For hundreds if not thousands of years, stories were handed down through generations by word of mouth. Either through storytelling or in song. Folklore, legends and folk tales played a large part in European societies for a long time, before the written word became dominant. Even then, only a small minority could read or write, so it was still vital. As these stories are passed down, they inevitably change and are embellished. The Tale of King Crab is a patchwork story reflecting the experiences of Italian immigrants.
Son of the local priest, Luciano (Gabriele Silli) is an outsider. Notorious in the local village for his drinking and general belligerence, when the prince (Enzo Cucchi) blocks a historical access path he decides to take matters into his own hands. Meanwhile, he falls in love with the strong-willed young daughter (Maria Alexandra Lungu) of a Shepherd (Severino Sperandio). When everything comes crashing down around him, Luciano finds himself exiled and stranded in Tierra del Fuego searching for a mythical treasure.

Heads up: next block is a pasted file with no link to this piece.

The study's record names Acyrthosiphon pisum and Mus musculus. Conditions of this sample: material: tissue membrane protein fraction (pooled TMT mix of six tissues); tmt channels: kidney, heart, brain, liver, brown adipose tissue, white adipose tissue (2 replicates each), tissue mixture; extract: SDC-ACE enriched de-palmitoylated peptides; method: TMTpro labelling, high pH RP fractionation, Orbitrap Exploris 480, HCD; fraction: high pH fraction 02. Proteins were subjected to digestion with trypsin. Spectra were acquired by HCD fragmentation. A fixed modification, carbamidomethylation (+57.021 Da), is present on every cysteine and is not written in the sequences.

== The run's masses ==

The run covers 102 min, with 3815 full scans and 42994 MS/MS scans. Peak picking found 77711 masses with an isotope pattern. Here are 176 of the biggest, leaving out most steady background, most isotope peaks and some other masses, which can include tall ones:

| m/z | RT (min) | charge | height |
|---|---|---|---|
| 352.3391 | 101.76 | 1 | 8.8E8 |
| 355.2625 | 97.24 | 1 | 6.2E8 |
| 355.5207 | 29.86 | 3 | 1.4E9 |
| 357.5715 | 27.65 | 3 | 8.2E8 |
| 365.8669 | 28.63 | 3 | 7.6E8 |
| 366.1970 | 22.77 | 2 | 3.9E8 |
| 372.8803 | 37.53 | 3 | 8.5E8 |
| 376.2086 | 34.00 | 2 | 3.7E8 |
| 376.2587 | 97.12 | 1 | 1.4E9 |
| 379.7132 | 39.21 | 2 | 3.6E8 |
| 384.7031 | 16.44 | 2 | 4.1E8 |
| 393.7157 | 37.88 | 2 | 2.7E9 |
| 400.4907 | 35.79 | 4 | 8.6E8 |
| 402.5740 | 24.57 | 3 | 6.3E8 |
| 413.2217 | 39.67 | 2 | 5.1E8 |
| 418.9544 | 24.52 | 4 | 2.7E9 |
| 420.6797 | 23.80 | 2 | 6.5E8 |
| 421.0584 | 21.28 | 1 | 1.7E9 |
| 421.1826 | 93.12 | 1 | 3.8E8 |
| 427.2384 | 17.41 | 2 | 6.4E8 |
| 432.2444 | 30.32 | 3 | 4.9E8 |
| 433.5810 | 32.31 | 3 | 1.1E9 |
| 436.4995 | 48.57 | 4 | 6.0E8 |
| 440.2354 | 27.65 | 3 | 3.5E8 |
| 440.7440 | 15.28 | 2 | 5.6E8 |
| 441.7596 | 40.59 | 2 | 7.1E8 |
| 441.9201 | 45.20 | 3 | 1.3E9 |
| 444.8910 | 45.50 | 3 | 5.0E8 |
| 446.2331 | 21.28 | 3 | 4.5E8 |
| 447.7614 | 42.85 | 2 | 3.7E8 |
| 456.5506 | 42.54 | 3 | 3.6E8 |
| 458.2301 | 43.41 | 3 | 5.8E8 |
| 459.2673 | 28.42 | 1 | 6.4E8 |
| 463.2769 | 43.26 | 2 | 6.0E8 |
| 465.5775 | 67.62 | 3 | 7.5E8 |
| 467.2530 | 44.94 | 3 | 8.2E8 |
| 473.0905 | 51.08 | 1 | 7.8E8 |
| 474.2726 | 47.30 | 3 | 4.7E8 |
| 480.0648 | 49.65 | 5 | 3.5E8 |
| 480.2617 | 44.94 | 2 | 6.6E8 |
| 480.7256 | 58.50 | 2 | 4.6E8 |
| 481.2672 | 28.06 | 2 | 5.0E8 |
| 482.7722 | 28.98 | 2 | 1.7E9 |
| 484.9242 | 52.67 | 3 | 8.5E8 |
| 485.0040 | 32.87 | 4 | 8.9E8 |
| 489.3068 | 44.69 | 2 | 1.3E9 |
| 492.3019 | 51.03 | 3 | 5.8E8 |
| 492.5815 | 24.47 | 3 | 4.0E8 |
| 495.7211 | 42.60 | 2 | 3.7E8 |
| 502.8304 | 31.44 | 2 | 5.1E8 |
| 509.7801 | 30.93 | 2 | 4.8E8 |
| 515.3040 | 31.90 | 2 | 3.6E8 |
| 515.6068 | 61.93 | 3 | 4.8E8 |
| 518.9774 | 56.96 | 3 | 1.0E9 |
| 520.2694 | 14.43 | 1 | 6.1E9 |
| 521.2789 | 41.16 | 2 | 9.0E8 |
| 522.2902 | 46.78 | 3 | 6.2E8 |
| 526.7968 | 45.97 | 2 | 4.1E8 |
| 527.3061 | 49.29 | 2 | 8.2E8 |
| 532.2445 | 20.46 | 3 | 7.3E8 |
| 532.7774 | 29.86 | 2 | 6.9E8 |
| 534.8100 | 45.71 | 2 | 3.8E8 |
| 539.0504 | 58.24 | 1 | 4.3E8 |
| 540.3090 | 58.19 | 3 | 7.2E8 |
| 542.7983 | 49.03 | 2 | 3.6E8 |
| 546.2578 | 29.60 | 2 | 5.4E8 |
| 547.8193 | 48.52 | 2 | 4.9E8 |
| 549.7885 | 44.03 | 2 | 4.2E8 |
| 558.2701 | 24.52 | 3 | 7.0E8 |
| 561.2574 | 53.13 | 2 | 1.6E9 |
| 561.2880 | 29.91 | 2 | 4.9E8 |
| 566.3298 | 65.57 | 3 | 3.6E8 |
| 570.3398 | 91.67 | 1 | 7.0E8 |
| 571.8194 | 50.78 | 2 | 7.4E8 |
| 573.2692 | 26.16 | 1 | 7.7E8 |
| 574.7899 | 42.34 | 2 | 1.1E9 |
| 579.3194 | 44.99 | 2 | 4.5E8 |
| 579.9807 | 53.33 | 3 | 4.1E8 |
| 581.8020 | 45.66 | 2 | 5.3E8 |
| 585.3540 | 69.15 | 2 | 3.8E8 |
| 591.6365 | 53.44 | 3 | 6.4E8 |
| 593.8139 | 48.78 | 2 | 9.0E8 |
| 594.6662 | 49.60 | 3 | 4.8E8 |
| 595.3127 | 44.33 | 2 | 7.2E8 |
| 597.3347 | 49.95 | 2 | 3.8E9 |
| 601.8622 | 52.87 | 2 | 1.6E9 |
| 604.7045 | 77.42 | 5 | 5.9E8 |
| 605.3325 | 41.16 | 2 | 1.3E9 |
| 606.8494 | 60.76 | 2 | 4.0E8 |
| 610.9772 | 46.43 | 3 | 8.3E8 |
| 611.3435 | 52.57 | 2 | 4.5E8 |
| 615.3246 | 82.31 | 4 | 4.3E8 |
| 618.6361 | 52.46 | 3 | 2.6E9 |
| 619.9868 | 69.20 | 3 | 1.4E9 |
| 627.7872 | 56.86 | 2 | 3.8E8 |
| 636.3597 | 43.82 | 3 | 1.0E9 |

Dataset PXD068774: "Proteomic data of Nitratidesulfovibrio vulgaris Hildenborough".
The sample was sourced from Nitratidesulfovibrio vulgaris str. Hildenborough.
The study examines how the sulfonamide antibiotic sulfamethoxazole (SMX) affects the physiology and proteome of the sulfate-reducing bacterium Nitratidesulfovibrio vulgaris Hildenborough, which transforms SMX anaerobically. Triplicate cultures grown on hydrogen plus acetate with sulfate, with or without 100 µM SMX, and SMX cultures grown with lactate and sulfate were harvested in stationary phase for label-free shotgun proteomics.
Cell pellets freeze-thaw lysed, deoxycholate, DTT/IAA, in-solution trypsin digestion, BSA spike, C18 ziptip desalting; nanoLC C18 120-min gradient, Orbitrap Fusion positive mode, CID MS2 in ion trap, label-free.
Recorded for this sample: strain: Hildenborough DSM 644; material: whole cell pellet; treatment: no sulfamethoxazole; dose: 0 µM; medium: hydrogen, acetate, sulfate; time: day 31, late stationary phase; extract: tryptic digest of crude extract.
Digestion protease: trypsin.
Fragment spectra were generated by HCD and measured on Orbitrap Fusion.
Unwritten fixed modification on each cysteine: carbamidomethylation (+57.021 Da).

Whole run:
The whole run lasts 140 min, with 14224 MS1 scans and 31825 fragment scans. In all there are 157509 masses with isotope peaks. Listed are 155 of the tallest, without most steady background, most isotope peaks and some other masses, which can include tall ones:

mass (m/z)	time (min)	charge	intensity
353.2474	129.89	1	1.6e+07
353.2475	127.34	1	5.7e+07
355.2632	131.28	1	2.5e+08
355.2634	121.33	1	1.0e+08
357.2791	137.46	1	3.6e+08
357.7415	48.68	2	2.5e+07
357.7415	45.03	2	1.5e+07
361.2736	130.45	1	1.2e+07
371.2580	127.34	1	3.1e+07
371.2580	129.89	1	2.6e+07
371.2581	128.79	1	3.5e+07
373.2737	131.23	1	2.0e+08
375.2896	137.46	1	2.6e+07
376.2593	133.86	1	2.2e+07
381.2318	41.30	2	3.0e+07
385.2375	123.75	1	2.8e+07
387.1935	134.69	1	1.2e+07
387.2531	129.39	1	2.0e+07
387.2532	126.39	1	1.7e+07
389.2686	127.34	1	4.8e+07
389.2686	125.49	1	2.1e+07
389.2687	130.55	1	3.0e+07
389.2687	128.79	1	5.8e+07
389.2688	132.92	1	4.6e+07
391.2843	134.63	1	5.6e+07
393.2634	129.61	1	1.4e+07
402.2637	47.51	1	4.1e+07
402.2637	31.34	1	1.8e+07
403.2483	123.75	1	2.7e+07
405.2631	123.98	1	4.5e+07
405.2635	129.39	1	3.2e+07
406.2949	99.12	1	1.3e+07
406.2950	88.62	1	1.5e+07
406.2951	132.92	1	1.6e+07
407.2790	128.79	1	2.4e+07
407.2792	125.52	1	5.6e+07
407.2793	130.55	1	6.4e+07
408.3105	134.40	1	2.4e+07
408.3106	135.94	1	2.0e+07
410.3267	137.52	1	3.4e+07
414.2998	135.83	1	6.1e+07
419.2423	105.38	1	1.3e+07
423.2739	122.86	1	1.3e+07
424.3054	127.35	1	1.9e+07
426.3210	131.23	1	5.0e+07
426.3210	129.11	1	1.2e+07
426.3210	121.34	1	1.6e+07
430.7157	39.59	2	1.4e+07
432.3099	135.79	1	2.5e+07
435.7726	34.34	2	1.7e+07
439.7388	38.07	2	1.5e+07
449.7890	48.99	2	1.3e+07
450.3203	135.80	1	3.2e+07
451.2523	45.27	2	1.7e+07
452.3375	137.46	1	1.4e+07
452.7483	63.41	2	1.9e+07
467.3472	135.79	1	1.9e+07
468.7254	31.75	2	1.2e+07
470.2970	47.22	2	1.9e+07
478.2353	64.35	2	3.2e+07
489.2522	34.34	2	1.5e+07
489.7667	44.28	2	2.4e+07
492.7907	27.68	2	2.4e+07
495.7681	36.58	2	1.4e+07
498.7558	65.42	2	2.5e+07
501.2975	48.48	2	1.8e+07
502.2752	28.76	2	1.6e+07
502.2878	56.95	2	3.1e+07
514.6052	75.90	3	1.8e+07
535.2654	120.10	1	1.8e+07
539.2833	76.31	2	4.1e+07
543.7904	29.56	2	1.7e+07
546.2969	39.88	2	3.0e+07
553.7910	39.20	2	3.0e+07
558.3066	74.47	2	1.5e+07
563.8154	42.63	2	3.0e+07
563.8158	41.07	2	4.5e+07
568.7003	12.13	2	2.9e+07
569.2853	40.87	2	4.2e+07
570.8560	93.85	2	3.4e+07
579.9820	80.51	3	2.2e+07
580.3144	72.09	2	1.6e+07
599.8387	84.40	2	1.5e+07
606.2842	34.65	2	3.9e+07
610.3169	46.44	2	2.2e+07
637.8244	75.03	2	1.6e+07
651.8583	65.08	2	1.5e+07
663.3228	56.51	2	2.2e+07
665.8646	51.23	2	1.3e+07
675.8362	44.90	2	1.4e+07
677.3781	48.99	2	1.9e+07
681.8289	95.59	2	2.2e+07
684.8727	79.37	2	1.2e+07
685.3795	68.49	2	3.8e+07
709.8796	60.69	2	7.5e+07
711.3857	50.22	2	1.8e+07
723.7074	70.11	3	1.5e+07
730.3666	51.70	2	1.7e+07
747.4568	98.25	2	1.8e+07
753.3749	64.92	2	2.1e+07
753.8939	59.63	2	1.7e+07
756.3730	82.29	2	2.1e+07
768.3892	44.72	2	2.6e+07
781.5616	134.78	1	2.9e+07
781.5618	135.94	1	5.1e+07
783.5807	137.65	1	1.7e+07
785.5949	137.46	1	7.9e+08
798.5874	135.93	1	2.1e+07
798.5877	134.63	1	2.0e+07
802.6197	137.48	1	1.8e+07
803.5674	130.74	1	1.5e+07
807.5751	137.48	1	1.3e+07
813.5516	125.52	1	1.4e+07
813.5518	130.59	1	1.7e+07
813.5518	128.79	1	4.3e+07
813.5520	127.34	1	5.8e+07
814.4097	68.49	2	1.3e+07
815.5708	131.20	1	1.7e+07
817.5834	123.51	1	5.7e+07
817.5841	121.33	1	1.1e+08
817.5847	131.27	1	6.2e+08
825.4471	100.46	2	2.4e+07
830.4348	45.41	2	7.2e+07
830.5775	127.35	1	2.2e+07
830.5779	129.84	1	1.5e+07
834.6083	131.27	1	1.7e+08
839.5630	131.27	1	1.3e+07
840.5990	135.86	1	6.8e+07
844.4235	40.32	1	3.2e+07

The Tale of King Crab celebrates rich folk traditions by weaving our unlikely hero’s story into modern storytelling. Using an almost solely non-professional cast, Alessio Rigo de Righi and Matteo Zoppis’ film uses magical realism and elements of docu-drama to create an almost poetical allegory. This works both in its favour and against it, depending on your tolerance for taking liberties. Nevertheless, The Tale of King Crab is a gorgeous period parable with a distinct sense of time and place.
The Tale of King Crab opens in US cinemas on 15 April.